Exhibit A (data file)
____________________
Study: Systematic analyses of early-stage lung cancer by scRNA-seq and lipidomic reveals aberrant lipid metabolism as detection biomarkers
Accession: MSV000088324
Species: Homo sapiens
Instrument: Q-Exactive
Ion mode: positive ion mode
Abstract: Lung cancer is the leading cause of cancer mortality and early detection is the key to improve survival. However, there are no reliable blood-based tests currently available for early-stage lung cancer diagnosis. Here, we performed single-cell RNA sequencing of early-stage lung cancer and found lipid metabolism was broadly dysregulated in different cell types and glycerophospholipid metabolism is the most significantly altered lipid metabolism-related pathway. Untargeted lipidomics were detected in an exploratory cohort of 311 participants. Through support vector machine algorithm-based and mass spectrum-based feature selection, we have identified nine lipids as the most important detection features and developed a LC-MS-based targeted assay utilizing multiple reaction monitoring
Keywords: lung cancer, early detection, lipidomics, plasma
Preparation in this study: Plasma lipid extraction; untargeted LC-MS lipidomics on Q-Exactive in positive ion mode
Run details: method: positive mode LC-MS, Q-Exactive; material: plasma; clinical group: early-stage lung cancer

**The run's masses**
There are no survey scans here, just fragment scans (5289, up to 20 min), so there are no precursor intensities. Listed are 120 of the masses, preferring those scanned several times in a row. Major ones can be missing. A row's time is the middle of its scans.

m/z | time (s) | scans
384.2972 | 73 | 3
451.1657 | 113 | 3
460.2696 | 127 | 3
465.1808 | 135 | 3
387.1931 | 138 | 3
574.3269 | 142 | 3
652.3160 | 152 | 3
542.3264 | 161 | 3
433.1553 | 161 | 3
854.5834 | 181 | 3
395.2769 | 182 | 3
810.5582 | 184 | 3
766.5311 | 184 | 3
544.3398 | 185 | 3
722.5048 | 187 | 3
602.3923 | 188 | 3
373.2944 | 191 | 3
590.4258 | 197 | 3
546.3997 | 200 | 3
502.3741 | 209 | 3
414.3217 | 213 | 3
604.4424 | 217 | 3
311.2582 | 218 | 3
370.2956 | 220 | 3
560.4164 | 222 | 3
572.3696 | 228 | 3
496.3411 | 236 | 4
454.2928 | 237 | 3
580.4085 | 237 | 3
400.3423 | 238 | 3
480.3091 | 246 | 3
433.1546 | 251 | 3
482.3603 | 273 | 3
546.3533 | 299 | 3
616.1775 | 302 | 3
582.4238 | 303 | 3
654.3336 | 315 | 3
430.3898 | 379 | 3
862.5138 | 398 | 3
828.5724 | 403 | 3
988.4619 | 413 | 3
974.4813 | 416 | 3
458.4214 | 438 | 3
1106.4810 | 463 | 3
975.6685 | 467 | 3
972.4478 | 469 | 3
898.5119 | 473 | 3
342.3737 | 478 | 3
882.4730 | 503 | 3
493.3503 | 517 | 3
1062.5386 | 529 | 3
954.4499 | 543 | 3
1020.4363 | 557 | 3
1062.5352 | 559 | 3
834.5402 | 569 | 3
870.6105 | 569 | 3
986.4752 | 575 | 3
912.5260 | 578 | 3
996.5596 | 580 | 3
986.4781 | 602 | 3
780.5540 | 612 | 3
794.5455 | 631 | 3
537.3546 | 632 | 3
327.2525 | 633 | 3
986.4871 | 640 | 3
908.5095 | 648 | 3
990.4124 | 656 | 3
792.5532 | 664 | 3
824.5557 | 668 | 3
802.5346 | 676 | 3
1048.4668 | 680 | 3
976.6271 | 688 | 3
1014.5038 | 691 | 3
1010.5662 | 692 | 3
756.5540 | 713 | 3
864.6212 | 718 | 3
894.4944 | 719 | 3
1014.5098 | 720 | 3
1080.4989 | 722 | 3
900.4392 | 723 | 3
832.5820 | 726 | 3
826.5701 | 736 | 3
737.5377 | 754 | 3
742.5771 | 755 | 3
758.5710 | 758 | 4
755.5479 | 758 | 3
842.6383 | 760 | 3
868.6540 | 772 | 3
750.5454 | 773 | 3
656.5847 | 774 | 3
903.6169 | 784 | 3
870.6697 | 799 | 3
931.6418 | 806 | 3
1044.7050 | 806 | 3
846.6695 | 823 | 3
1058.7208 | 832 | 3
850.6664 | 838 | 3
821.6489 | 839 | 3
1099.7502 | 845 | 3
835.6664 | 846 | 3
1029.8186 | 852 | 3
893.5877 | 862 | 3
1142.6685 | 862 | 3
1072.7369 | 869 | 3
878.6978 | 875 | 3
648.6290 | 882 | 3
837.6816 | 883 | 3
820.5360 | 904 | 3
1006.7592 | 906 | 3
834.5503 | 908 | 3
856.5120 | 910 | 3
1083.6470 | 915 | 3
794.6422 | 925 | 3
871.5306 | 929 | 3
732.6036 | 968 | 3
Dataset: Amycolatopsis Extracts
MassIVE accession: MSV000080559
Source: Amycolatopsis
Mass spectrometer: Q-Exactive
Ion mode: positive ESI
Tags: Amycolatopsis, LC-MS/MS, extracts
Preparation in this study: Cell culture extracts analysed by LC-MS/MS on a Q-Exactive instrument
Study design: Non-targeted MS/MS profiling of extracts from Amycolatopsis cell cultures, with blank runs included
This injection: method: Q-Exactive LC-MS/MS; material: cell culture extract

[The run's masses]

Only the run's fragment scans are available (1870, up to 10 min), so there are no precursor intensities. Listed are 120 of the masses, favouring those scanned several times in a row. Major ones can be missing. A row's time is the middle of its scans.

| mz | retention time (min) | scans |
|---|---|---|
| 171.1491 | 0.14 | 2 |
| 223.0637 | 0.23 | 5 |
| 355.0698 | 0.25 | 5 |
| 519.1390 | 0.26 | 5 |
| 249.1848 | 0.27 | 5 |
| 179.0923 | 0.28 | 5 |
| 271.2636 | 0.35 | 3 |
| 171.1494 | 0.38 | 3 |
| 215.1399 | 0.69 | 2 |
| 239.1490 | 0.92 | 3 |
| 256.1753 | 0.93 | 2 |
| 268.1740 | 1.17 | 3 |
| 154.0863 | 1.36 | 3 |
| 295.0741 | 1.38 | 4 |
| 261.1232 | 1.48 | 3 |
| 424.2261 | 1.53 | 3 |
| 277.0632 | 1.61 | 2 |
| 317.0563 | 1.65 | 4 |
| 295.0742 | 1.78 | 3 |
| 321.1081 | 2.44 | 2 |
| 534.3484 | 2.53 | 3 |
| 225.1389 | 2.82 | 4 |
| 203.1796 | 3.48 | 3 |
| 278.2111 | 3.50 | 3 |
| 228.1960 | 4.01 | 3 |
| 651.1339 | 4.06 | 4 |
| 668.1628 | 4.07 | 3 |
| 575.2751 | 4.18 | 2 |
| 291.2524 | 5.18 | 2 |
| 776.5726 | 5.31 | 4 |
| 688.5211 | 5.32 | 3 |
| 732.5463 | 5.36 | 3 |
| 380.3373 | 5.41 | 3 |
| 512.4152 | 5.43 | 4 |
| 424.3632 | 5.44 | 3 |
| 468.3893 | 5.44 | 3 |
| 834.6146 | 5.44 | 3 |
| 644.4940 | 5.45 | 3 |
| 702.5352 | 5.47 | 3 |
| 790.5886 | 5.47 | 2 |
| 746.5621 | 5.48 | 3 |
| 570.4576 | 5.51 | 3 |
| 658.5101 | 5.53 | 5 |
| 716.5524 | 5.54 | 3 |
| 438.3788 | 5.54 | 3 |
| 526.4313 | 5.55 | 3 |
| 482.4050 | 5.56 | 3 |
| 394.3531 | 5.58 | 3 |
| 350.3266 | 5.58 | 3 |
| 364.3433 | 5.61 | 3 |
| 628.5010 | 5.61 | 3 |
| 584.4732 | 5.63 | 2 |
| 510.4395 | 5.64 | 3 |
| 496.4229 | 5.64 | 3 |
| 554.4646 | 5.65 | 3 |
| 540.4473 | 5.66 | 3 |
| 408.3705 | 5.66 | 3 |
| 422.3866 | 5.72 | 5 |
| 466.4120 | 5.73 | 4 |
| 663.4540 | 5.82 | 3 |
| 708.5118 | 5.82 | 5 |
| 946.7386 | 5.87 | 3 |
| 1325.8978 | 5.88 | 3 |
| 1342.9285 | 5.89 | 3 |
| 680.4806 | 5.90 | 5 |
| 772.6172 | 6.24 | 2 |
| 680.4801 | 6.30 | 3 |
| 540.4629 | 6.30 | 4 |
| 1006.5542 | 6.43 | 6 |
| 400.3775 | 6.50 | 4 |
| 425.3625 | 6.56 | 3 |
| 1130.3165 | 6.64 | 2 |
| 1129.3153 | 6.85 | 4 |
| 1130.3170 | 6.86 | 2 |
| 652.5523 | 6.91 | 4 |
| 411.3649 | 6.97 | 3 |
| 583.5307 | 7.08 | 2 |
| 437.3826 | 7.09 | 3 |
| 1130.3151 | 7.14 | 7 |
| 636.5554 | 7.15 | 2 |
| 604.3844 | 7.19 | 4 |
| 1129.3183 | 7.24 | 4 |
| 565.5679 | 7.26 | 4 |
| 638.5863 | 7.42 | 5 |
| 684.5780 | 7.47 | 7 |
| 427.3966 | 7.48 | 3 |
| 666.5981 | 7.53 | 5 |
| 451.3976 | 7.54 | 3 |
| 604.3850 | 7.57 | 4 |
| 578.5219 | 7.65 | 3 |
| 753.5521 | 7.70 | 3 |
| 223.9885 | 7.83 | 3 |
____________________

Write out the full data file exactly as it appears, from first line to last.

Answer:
Study: Systematic analyses of early-stage lung cancer by scRNA-seq and lipidomic reveals aberrant lipid metabolism as detection biomarkers
Accession: MSV000088324
Species: Homo sapiens
Instrument: Q-Exactive
Ion mode: positive ion mode
Abstract: Lung cancer is the leading cause of cancer mortality and early detection is the key to improve survival. However, there are no reliable blood-based tests currently available for early-stage lung cancer diagnosis. Here, we performed single-cell RNA sequencing of early-stage lung cancer and found lipid metabolism was broadly dysregulated in different cell types and glycerophospholipid metabolism is the most significantly altered lipid metabolism-related pathway. Untargeted lipidomics were detected in an exploratory cohort of 311 participants. Through support vector machine algorithm-based and mass spectrum-based feature selection, we have identified nine lipids as the most important detection features and developed a LC-MS-based targeted assay utilizing multiple reaction monitoring
Keywords: lung cancer, early detection, lipidomics, plasma
Preparation in this study: Plasma lipid extraction; untargeted LC-MS lipidomics on Q-Exactive in positive ion mode
Run details: method: positive mode LC-MS, Q-Exactive; material: plasma; clinical group: early-stage lung cancer

**The run's masses**
There are no survey scans here, just fragment scans (5289, up to 20 min), so there are no precursor intensities. Listed are 120 of the masses, preferring those scanned several times in a row. Major ones can be missing. A row's time is the middle of its scans.

m/z | time (s) | scans
384.2972 | 73 | 3
451.1657 | 113 | 3
460.2696 | 127 | 3
465.1808 | 135 | 3
387.1931 | 138 | 3
574.3269 | 142 | 3
652.3160 | 152 | 3
542.3264 | 161 | 3
433.1553 | 161 | 3
854.5834 | 181 | 3
395.2769 | 182 | 3
810.5582 | 184 | 3
766.5311 | 184 | 3
544.3398 | 185 | 3
722.5048 | 187 | 3
602.3923 | 188 | 3
373.2944 | 191 | 3
590.4258 | 197 | 3
546.3997 | 200 | 3
502.3741 | 209 | 3
414.3217 | 213 | 3
604.4424 | 217 | 3
311.2582 | 218 | 3
370.2956 | 220 | 3
560.4164 | 222 | 3
572.3696 | 228 | 3
496.3411 | 236 | 4
454.2928 | 237 | 3
580.4085 | 237 | 3
400.3423 | 238 | 3
480.3091 | 246 | 3
433.1546 | 251 | 3
482.3603 | 273 | 3
546.3533 | 299 | 3
616.1775 | 302 | 3
582.4238 | 303 | 3
654.3336 | 315 | 3
430.3898 | 379 | 3
862.5138 | 398 | 3
828.5724 | 403 | 3
988.4619 | 413 | 3
974.4813 | 416 | 3
458.4214 | 438 | 3
1106.4810 | 463 | 3
975.6685 | 467 | 3
972.4478 | 469 | 3
898.5119 | 473 | 3
342.3737 | 478 | 3
882.4730 | 503 | 3
493.3503 | 517 | 3
1062.5386 | 529 | 3
954.4499 | 543 | 3
1020.4363 | 557 | 3
1062.5352 | 559 | 3
834.5402 | 569 | 3
870.6105 | 569 | 3
986.4752 | 575 | 3
912.5260 | 578 | 3
996.5596 | 580 | 3
986.4781 | 602 | 3
780.5540 | 612 | 3
794.5455 | 631 | 3
537.3546 | 632 | 3
327.2525 | 633 | 3
986.4871 | 640 | 3
908.5095 | 648 | 3
990.4124 | 656 | 3
792.5532 | 664 | 3
824.5557 | 668 | 3
802.5346 | 676 | 3
1048.4668 | 680 | 3
976.6271 | 688 | 3
1014.5038 | 691 | 3
1010.5662 | 692 | 3
756.5540 | 713 | 3
864.6212 | 718 | 3
894.4944 | 719 | 3
1014.5098 | 720 | 3
1080.4989 | 722 | 3
900.4392 | 723 | 3
832.5820 | 726 | 3
826.5701 | 736 | 3
737.5377 | 754 | 3
742.5771 | 755 | 3
758.5710 | 758 | 4
755.5479 | 758 | 3
842.6383 | 760 | 3
868.6540 | 772 | 3
750.5454 | 773 | 3
656.5847 | 774 | 3
903.6169 | 784 | 3
870.6697 | 799 | 3
931.6418 | 806 | 3
1044.7050 | 806 | 3
846.6695 | 823 | 3
1058.7208 | 832 | 3
850.6664 | 838 | 3
821.6489 | 839 | 3
1099.7502 | 845 | 3
835.6664 | 846 | 3
1029.8186 | 852 | 3
893.5877 | 862 | 3
1142.6685 | 862 | 3
1072.7369 | 869 | 3
878.6978 | 875 | 3
648.6290 | 882 | 3
837.6816 | 883 | 3
820.5360 | 904 | 3
1006.7592 | 906 | 3
834.5503 | 908 | 3
856.5120 | 910 | 3
1083.6470 | 915 | 3
794.6422 | 925 | 3
871.5306 | 929 | 3
732.6036 | 968 | 3
Dataset: Amycolatopsis Extracts
MassIVE accession: MSV000080559
Source: Amycolatopsis
Mass spectrometer: Q-Exactive
Ion mode: positive ESI
Tags: Amycolatopsis, LC-MS/MS, extracts
Preparation in this study: Cell culture extracts analysed by LC-MS/MS on a Q-Exactive instrument
Study design: Non-targeted MS/MS profiling of extracts from Amycolatopsis cell cultures, with blank runs included
This injection: method: Q-Exactive LC-MS/MS; material: cell culture extract

[The run's masses]

Only the run's fragment scans are available (1870, up to 10 min), so there are no precursor intensities. Listed are 120 of the masses, favouring those scanned several times in a row. Major ones can be missing. A row's time is the middle of its scans.

| mz | retention time (min) | scans |
|---|---|---|
| 171.1491 | 0.14 | 2 |
| 223.0637 | 0.23 | 5 |
| 355.0698 | 0.25 | 5 |
| 519.1390 | 0.26 | 5 |
| 249.1848 | 0.27 | 5 |
| 179.0923 | 0.28 | 5 |
| 271.2636 | 0.35 | 3 |
| 171.1494 | 0.38 | 3 |
| 215.1399 | 0.69 | 2 |
| 239.1490 | 0.92 | 3 |
| 256.1753 | 0.93 | 2 |
| 268.1740 | 1.17 | 3 |
| 154.0863 | 1.36 | 3 |
| 295.0741 | 1.38 | 4 |
| 261.1232 | 1.48 | 3 |
| 424.2261 | 1.53 | 3 |
| 277.0632 | 1.61 | 2 |
| 317.0563 | 1.65 | 4 |
| 295.0742 | 1.78 | 3 |
| 321.1081 | 2.44 | 2 |
| 534.3484 | 2.53 | 3 |
| 225.1389 | 2.82 | 4 |
| 203.1796 | 3.48 | 3 |
| 278.2111 | 3.50 | 3 |
| 228.1960 | 4.01 | 3 |
| 651.1339 | 4.06 | 4 |
| 668.1628 | 4.07 | 3 |
| 575.2751 | 4.18 | 2 |
| 291.2524 | 5.18 | 2 |
| 776.5726 | 5.31 | 4 |
| 688.5211 | 5.32 | 3 |
| 732.5463 | 5.36 | 3 |
| 380.3373 | 5.41 | 3 |
| 512.4152 | 5.43 | 4 |
| 424.3632 | 5.44 | 3 |
| 468.3893 | 5.44 | 3 |
| 834.6146 | 5.44 | 3 |
| 644.4940 | 5.45 | 3 |
| 702.5352 | 5.47 | 3 |
| 790.5886 | 5.47 | 2 |
| 746.5621 | 5.48 | 3 |
| 570.4576 | 5.51 | 3 |
| 658.5101 | 5.53 | 5 |
| 716.5524 | 5.54 | 3 |
| 438.3788 | 5.54 | 3 |
| 526.4313 | 5.55 | 3 |
| 482.4050 | 5.56 | 3 |
| 394.3531 | 5.58 | 3 |
| 350.3266 | 5.58 | 3 |
| 364.3433 | 5.61 | 3 |
| 628.5010 | 5.61 | 3 |
| 584.4732 | 5.63 | 2 |
| 510.4395 | 5.64 | 3 |
| 496.4229 | 5.64 | 3 |
| 554.4646 | 5.65 | 3 |
| 540.4473 | 5.66 | 3 |
| 408.3705 | 5.66 | 3 |
| 422.3866 | 5.72 | 5 |
| 466.4120 | 5.73 | 4 |
| 663.4540 | 5.82 | 3 |
| 708.5118 | 5.82 | 5 |
| 946.7386 | 5.87 | 3 |
| 1325.8978 | 5.88 | 3 |
| 1342.9285 | 5.89 | 3 |
| 680.4806 | 5.90 | 5 |
| 772.6172 | 6.24 | 2 |
| 680.4801 | 6.30 | 3 |
| 540.4629 | 6.30 | 4 |
| 1006.5542 | 6.43 | 6 |
| 400.3775 | 6.50 | 4 |
| 425.3625 | 6.56 | 3 |
| 1130.3165 | 6.64 | 2 |
| 1129.3153 | 6.85 | 4 |
| 1130.3170 | 6.86 | 2 |
| 652.5523 | 6.91 | 4 |
| 411.3649 | 6.97 | 3 |
| 583.5307 | 7.08 | 2 |
| 437.3826 | 7.09 | 3 |
| 1130.3151 | 7.14 | 7 |
| 636.5554 | 7.15 | 2 |
| 604.3844 | 7.19 | 4 |
| 1129.3183 | 7.24 | 4 |
| 565.5679 | 7.26 | 4 |
| 638.5863 | 7.42 | 5 |
| 684.5780 | 7.47 | 7 |
| 427.3966 | 7.48 | 3 |
| 666.5981 | 7.53 | 5 |
| 451.3976 | 7.54 | 3 |
| 604.3850 | 7.57 | 4 |
| 578.5219 | 7.65 | 3 |
| 753.5521 | 7.70 | 3 |
| 223.9885 | 7.83 | 3 |